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WMS choirs sing their hearts out this Thursday, Friday

Brian Korthals/Daily Globe Members of the sixth grade girls' ensemble pose for their "Leader of the Pack" performance as part of the Worthington Middle School choir concert at the Memorial Auditorium in Worthington.

WORTHINGTON -- Warning: Attending Worthington Middle School (WMS) choir concerts can be habit-forming.

With more than 260 sixth- through eighth-graders performing at Memorial Auditorium this Thursday and Friday in the annual spring concert directed by WMS choral and general music veteran Cindy Anderson, many local residents consider the show a can't-miss event each year.

You might even find yourself wearing a habit--at least you will if you're one of the more than dozen eighth-grade girls in the concert's "Sister Act" medley.

"The last time we did the 'Sister Act' piece was in 2001 with the (then ninth-grade) girls from the class of 2004," recalled Anderson. "I definitely want to thank them, because a bunch of them offered their costumes for us to use again this year.

"The moms knew right where they were and were so kind about letting us use them."

Rachel Drietz is one eighth-grader who didn't have to go far to pick up a habit; her older sister, Katie, was one of the "Sister Act" participants from 2001, so hers came from a closet at home.

"I like to dress up," expressed Drietz, when asked about wearing the habit.

Becca Christensen acted fast when Anderson told the girls a current WMS teacher, Alyssa (Soderholm) Hietbrink, was another of the former "Sister Act" performers.

"I went and asked her right away if I could use it," chirped Christensen. "I think it's pretty cool that she did the same songs, and I was glad to get to use her costume. I love the medley, because it's fun and kind of sassy."

Anderson has much more on tap for the concert than the singing nuns. The eighth-grade boys' ensemble contrasts with that of their female peers, as they are singing a medley called "Calendar Girls" that includes bits from "Run Around Sue," "Chantilly Lace," "Pretty Woman" and, of course, "Calendar Girls."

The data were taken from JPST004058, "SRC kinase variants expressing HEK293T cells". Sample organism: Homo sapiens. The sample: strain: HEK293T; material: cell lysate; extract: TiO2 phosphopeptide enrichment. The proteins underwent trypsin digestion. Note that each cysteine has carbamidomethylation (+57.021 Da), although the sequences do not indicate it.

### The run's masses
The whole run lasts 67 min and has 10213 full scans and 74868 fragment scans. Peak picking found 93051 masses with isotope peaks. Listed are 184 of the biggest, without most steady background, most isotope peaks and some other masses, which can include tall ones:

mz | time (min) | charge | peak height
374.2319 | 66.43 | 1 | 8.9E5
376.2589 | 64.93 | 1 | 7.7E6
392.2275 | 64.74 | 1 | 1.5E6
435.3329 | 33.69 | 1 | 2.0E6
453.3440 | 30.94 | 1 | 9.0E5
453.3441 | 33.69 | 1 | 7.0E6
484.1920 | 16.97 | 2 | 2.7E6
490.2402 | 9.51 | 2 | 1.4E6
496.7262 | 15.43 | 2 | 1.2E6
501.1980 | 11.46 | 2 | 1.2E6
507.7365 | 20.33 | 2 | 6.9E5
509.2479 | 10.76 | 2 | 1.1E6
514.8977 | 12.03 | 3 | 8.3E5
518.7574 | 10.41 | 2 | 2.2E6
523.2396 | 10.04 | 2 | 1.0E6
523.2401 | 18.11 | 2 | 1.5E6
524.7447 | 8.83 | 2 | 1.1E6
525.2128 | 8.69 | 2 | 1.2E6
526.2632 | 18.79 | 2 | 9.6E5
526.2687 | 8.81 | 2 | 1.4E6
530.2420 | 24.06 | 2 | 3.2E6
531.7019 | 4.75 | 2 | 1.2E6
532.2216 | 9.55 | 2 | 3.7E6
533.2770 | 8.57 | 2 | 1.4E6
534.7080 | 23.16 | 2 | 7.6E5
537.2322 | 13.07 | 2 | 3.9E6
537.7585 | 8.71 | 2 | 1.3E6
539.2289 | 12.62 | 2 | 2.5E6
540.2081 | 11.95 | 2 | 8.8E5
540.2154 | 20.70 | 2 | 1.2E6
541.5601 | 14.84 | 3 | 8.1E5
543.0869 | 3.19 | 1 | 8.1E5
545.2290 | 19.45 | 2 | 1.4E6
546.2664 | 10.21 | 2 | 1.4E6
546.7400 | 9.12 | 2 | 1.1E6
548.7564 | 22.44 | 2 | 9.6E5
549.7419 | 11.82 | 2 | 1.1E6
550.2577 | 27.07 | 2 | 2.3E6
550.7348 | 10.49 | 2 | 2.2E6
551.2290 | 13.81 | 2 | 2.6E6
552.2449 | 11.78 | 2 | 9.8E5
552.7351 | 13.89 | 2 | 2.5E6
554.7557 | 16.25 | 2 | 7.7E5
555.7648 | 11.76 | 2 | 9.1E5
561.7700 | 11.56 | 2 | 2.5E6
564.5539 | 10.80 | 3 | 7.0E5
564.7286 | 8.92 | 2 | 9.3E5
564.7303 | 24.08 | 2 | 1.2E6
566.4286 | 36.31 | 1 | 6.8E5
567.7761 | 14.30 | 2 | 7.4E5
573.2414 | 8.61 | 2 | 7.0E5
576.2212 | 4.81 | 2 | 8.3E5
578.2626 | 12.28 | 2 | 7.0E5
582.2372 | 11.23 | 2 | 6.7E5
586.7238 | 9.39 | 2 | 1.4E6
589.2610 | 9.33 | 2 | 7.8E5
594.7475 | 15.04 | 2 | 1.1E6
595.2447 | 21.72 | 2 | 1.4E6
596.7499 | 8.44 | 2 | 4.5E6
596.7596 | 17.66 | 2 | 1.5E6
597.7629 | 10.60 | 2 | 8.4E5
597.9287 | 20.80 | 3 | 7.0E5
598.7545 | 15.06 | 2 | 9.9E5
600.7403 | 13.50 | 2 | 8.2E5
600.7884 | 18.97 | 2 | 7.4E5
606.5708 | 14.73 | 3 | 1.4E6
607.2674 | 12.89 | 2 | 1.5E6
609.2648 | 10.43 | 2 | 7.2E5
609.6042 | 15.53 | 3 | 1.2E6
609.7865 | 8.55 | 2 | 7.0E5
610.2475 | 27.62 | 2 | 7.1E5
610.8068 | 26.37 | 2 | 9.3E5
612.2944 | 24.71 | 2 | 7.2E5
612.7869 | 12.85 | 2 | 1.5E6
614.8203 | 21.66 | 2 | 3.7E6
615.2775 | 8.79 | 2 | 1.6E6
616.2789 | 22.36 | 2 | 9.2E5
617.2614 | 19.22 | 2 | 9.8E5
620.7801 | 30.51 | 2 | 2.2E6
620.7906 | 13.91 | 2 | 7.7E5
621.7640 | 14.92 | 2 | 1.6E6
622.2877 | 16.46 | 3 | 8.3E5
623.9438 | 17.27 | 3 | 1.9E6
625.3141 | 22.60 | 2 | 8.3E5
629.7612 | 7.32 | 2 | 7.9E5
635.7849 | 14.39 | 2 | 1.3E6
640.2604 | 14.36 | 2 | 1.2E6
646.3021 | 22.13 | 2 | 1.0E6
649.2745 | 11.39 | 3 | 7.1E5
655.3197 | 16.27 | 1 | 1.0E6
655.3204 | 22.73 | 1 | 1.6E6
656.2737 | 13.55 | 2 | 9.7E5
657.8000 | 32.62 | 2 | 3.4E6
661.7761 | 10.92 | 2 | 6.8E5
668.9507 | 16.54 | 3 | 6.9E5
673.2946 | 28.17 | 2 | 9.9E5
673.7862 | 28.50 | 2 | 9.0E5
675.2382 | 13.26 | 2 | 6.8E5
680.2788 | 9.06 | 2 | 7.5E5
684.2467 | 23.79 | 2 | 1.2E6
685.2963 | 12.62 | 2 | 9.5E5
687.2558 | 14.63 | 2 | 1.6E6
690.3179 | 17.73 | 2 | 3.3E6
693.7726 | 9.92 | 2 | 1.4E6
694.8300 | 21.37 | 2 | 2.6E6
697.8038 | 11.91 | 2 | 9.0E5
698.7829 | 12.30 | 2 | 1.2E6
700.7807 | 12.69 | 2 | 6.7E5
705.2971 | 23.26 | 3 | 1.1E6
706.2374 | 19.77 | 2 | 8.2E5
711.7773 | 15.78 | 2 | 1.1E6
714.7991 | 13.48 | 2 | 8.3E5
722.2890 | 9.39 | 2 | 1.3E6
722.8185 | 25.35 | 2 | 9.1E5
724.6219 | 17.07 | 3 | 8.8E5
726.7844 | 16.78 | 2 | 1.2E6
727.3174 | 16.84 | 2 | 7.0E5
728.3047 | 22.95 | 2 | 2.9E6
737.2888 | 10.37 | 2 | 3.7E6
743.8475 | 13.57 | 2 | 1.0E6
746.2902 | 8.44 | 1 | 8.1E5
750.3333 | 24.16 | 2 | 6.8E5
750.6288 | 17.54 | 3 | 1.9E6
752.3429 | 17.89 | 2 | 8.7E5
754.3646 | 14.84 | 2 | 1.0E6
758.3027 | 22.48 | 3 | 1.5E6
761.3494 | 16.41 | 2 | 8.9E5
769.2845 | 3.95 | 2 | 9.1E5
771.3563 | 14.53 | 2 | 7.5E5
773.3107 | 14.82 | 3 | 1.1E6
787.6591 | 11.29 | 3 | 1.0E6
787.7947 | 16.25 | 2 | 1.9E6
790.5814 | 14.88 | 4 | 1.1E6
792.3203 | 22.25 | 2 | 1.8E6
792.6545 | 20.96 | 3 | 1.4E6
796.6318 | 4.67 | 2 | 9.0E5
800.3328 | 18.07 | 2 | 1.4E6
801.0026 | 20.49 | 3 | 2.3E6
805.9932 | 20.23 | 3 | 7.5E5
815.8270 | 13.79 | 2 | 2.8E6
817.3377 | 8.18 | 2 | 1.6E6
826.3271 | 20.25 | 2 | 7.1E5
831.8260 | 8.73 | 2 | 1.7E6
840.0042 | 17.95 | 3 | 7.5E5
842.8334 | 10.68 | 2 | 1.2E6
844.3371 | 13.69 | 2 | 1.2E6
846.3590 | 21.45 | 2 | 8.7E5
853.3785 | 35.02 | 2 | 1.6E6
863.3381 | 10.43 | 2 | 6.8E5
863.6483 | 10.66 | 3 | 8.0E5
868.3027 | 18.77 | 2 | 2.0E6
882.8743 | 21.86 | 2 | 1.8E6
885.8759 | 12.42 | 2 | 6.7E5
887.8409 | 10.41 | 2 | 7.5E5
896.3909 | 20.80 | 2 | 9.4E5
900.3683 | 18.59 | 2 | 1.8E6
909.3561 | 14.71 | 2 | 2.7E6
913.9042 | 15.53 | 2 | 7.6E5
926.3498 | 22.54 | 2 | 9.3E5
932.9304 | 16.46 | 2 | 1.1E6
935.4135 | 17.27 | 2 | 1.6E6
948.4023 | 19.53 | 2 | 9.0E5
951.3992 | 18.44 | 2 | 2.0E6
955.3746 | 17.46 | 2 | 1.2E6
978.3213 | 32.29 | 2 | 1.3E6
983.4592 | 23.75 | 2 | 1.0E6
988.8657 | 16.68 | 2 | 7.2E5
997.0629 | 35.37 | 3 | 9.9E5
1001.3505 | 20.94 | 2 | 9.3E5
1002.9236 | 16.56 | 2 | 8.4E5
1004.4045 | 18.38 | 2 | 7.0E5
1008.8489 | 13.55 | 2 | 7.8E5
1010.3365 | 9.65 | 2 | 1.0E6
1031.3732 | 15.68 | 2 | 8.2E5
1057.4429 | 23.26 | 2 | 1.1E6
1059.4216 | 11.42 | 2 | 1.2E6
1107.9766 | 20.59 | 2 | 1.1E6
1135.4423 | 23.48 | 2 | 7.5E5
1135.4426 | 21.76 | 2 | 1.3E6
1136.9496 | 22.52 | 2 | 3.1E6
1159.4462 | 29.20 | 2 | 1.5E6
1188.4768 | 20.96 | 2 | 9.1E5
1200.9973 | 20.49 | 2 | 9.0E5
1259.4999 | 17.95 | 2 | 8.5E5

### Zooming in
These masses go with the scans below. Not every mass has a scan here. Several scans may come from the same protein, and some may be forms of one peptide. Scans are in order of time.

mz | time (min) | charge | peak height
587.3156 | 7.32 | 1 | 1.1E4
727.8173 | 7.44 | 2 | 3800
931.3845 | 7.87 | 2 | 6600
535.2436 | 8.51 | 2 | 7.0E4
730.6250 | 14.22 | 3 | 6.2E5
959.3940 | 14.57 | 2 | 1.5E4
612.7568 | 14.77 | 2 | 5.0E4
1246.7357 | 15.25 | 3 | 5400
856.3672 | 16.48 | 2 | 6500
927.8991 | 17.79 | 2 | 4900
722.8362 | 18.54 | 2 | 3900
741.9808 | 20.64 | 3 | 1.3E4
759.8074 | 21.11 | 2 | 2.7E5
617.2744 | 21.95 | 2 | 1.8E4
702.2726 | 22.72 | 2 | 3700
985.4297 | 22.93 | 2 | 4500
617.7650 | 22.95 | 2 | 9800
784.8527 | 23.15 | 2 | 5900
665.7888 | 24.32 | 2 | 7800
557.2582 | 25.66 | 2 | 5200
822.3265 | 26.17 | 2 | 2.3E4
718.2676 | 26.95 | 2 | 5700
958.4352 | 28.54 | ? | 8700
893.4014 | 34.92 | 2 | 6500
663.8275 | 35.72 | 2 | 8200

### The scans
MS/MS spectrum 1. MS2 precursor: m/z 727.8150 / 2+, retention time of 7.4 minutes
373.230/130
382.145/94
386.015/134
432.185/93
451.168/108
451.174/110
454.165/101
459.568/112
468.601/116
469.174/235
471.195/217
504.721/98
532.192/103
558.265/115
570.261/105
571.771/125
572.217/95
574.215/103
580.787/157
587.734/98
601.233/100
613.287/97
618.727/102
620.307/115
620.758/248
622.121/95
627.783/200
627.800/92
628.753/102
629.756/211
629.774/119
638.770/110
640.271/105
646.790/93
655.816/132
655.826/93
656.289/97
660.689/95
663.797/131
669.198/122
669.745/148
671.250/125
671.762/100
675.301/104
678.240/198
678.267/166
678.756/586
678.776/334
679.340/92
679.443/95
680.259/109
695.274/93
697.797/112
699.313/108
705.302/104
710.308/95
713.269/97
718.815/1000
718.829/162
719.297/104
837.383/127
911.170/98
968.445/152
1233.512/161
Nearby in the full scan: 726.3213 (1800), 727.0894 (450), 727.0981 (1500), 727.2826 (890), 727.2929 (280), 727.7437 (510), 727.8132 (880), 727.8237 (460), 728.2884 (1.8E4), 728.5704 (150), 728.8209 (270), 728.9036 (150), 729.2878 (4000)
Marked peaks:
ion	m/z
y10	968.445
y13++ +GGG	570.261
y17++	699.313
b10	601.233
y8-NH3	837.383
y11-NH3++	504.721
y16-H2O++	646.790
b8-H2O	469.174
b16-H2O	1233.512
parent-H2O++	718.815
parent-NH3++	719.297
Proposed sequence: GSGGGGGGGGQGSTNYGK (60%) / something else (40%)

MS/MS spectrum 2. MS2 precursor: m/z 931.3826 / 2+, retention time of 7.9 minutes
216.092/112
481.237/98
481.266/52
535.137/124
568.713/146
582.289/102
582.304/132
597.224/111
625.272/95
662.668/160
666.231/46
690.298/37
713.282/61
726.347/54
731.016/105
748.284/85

Other small ensembles are the seventh grade boys crooning Ringo Starr's "You're 16, You're Beautiful, and You're Mine," the seventh grade girls channeling Alabama in "Mountain Music," the sixth grade girls emoting in "Leader of the Pack," and the sixth grade boys letting out their inner hayseeds in "Farmer Tan."

"Cindy Sieve, a paraprofessional in the building, brought in all of her husband's seed caps for us to use in 'Farmer Tan' because we were having a heck of a time finding them," explained Anderson.

Large-group pieces involve two folk songs, plus "Accentuate the Positive" and "Concert Shtick," for the sixth graders, and a spiritual, a classical Brahms song and an upbeat swing number for the seventh graders.

The eighth-graders will sing a few heart-tuggers during the traditional slideshow, as well as "Children of Peace" and "Seize the Day" from the musical "Newsies."

In addition, the nine eighth-graders who were selected by audition to participate in the Luverne Choir Festival in early March will sing "If Only You Believe" during the evening.

"There's really something for everybody in this," asserted Anderson. "And the ensembles all have choreography.

"I always hope parents can see the improvement from grade to grade, and it's my hope that the students are prepared by the end of eighth grade for the next wonderful step to choral and other music opportunities at the high school."

Hietbrink, now in her first year as an eighth-grade English teacher at WMS, plans to be on hand to witness her nun costume from 2001 back in action -- this time on Christensen -- and relive some memories from her own middle school choir concert days.

"It was a fairly memorable experience, when I think back to middle school," reminisced Hietbrink. "I don't remember what we sang the other years, but I specifically remember the nun one. I have three younger brothers who were in these choir concerts, too, and it's always fun to see the shows, but this year will be even more entertaining because now I know the majority of the kids.

"I think Mrs. Anderson does a really good job of getting students interested in music."

As for Anderson, she calls the habitual spring concerts her "favorite shows" of the year, although preparing 260 kids to sing, move and change costumes can be headache inducing.

In the end, says Anderson, "When it all falls together, it really is a miracle."

The Worthington Middle School choir concert will take place at 7 p.m. Thursday and Friday at Memorial Auditorium. An admission fee is payable at the door; District 518 activity passes are also honored.